Preserving the Legitimacy of Board Certification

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Abstract

Objectives

The aims of this discussion were to inform the medical community about the American Board of Cosmetic Surgery's ongoing attempts in Louisiana to achieve equivalency to American Board of Medical Specialties (ABMS) member boards so that its diplomates may use the term “board certified” in advertising and to ensure public safety by upholding the standards for medical board certification.

Background

In 2011, Louisiana passed a truth in medical advertising law, which was intended to protect the public by prohibiting the use of the term “board certified” by improperly credentialed physicians. An American Board of Cosmetic Surgery diplomate petitioned the Louisiana State Board of Medical Examiners to approve a rule that would establish a pathway to equivalency for non-ABMS member boards, whose diplomates have not completed training approved by the Accreditation Council for Graduate Medical Education (ACGME) in the specialty they are certifying. Physicians and physician organizations representing multiple specialties (facial plastic and reconstructive surgery, otolaryngology [head and neck surgery], orthopedic spine surgery, pediatric neurosurgery, dermatology, and plastic surgery) urged the Louisiana State Board of Medical Examiners to clarify its advertising policy, limiting the use of the term “board certified” to physicians who have completed ACGME-approved training in the specialty or subspecialty named in the certificate.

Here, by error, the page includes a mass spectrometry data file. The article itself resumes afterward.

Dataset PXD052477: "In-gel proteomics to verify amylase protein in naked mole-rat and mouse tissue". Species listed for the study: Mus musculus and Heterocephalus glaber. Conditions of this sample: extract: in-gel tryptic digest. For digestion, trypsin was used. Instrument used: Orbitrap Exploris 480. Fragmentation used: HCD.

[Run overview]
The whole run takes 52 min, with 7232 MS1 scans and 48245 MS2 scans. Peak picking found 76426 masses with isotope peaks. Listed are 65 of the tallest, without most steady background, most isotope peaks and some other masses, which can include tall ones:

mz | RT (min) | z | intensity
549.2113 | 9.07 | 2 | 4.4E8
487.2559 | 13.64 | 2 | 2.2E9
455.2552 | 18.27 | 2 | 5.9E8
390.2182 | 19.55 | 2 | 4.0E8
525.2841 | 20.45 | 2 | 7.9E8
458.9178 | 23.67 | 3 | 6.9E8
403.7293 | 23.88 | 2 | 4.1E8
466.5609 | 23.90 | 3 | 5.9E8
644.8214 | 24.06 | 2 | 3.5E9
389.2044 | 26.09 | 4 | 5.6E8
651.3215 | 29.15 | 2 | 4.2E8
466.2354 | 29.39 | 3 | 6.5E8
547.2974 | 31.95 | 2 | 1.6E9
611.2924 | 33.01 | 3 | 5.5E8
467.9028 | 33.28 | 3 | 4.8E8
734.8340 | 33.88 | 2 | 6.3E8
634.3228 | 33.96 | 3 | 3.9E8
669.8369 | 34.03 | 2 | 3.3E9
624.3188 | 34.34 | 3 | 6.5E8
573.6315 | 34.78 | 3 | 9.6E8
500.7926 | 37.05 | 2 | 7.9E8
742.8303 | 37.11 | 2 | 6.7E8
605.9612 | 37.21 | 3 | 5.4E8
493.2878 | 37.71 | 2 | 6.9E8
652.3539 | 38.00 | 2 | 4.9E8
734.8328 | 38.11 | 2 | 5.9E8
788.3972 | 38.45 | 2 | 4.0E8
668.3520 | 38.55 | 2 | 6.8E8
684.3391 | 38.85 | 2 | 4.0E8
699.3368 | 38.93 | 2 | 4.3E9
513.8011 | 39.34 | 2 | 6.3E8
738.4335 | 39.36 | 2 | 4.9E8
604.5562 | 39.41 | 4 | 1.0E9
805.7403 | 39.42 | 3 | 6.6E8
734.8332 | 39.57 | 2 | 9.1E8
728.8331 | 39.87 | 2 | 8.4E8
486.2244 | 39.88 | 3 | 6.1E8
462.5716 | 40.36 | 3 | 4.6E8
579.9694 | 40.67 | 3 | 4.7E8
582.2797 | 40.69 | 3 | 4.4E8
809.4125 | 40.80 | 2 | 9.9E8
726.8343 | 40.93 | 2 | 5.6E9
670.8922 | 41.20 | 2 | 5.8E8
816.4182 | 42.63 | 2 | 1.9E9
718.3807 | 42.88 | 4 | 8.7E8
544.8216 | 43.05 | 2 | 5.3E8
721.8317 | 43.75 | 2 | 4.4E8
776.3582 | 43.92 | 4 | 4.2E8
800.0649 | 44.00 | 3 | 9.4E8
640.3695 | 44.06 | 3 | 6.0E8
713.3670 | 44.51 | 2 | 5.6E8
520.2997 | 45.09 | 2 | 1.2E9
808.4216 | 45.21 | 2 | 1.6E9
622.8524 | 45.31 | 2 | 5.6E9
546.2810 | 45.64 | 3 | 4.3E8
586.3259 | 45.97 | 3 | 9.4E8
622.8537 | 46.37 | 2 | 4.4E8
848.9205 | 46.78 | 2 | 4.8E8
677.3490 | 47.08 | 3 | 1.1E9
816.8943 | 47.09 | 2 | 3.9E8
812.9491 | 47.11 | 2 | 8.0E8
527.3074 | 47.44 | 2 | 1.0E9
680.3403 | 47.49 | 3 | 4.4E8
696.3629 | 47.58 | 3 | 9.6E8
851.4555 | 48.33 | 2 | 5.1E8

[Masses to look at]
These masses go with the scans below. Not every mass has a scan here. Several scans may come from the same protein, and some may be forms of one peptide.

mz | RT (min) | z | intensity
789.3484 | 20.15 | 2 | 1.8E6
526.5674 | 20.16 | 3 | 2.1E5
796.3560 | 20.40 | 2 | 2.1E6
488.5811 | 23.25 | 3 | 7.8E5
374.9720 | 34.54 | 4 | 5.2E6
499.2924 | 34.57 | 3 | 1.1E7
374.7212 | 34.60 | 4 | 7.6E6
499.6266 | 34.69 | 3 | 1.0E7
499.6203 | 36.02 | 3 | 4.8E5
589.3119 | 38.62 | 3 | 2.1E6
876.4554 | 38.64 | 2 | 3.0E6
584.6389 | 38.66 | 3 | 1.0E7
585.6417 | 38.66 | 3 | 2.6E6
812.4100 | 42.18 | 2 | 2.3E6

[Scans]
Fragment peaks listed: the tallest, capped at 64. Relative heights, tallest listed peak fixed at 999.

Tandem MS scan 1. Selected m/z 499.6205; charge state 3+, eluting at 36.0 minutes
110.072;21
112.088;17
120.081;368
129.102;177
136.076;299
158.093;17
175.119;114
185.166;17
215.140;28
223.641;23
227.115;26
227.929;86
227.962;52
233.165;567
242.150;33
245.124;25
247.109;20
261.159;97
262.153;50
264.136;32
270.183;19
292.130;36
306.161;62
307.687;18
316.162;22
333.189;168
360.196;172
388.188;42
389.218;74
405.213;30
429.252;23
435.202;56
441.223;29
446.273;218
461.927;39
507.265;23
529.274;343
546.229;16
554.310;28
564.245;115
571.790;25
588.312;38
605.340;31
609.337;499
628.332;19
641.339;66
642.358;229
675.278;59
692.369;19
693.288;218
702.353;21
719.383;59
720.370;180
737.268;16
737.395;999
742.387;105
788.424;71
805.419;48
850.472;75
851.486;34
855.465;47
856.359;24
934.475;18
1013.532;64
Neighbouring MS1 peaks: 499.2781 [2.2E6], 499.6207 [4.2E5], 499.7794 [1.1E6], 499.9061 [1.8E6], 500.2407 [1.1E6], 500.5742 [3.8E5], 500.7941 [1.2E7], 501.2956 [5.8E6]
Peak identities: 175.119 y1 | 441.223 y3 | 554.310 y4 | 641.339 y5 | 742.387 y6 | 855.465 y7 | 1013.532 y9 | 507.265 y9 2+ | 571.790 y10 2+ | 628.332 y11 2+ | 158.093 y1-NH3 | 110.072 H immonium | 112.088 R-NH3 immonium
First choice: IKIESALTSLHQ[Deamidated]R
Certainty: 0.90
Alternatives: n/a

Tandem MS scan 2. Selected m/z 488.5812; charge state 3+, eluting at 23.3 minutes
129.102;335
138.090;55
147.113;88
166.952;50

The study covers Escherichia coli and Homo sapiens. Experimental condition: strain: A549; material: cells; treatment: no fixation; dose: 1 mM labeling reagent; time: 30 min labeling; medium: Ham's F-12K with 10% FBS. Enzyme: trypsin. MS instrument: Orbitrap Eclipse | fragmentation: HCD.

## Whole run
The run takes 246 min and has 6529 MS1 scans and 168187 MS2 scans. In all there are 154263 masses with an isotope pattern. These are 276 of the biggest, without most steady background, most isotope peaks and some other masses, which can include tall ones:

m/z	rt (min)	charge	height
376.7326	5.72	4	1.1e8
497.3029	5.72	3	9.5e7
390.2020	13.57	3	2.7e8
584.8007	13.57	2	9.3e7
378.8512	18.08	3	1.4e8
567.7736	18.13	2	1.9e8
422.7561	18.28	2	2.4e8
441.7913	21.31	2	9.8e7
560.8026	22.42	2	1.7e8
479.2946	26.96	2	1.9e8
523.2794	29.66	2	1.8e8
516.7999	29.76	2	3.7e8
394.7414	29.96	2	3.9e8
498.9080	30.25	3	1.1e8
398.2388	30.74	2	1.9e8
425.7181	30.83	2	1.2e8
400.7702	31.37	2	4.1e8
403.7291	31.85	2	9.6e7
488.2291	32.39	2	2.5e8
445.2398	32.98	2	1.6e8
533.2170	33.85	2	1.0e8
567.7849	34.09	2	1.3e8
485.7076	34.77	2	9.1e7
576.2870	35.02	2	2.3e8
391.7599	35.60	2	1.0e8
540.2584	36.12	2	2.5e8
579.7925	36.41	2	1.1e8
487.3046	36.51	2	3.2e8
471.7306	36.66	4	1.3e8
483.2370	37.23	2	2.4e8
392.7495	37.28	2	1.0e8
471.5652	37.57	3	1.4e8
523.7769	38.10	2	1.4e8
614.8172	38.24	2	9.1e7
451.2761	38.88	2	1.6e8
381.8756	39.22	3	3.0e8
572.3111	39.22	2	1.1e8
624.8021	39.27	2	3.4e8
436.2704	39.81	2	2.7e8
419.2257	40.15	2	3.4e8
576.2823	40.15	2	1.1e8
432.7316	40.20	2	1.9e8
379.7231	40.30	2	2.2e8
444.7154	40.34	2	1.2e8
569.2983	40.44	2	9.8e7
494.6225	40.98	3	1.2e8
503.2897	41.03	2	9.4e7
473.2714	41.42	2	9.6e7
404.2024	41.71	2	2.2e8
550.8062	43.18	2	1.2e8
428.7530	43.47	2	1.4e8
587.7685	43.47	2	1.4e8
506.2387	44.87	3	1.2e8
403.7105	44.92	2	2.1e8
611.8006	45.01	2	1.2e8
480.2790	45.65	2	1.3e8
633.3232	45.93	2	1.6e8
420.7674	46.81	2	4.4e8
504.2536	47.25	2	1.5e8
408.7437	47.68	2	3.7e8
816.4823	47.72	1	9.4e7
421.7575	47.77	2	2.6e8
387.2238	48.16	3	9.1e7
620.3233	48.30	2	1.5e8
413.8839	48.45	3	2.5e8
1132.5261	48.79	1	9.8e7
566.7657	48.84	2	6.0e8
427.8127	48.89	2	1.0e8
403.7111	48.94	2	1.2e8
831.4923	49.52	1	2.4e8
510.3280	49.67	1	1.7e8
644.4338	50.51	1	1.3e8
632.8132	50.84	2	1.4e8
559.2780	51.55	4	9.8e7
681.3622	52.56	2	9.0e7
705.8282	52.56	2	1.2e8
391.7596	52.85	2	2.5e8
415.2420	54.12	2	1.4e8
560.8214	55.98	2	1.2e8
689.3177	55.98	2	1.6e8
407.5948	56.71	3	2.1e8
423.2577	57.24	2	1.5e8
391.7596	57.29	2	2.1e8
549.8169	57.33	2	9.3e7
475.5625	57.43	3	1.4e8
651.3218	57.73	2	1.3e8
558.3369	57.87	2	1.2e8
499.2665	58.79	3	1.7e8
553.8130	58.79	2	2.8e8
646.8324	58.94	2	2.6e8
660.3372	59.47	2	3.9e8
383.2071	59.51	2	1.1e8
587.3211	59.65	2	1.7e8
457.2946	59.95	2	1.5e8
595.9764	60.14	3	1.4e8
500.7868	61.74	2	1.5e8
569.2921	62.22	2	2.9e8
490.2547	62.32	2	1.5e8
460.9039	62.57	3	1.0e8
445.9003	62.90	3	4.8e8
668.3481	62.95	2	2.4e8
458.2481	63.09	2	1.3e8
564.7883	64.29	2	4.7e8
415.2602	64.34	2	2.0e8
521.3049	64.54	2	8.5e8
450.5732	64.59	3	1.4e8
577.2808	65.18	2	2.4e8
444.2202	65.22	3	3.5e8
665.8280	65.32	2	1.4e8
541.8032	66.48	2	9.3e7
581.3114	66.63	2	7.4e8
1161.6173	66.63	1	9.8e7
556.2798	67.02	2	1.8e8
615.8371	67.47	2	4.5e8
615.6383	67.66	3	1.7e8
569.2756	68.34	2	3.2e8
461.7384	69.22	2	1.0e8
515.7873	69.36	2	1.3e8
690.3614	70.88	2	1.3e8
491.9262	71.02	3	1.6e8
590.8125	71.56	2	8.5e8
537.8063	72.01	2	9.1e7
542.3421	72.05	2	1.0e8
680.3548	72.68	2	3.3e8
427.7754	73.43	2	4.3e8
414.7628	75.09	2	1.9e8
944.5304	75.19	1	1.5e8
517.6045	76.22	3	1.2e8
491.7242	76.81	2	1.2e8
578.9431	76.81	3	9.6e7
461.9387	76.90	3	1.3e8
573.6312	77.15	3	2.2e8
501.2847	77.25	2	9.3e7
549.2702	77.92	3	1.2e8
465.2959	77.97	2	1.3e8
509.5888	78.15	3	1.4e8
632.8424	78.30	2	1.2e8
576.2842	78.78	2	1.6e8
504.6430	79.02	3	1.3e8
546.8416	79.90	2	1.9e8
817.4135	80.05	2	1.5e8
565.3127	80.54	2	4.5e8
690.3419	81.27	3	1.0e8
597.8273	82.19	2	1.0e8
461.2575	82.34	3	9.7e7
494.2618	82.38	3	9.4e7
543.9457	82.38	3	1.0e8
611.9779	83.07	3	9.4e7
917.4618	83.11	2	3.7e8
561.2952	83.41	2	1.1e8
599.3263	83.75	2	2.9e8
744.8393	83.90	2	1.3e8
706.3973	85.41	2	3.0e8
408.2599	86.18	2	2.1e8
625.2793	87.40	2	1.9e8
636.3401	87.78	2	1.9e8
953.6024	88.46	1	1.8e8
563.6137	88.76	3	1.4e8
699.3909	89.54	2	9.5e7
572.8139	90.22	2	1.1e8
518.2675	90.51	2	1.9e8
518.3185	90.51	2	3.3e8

Discussion

The public equates the term “board certified” with the highest level of expertise in a medical specialty. When a certifying board does not require completion of ACGME or American Osteopathic Association (AOA)–accredited training in the specialty it certifies, the result is an unacceptable degree of variability in the education and training standards applied to its diplomates. Independent, third-party oversight of certifying boards and training programs is necessary to ensure quality standards are upheld. Any system that assesses a non-ABMS member or non–AOA-certified board for equivalency approval must ensure that the training and qualifications required by the non-ABMS or AOA board are equivalent in scope, content, and duration to those required by the ABMS and AOA. This issue must not be misconstrued as a “turf battle” between physicians of 2 competing specialties. Preserving the legitimacy of board certification is incumbent upon all medical specialties and subspecialties. This argument is a truthful, principled defense of the legitimacy of board certification.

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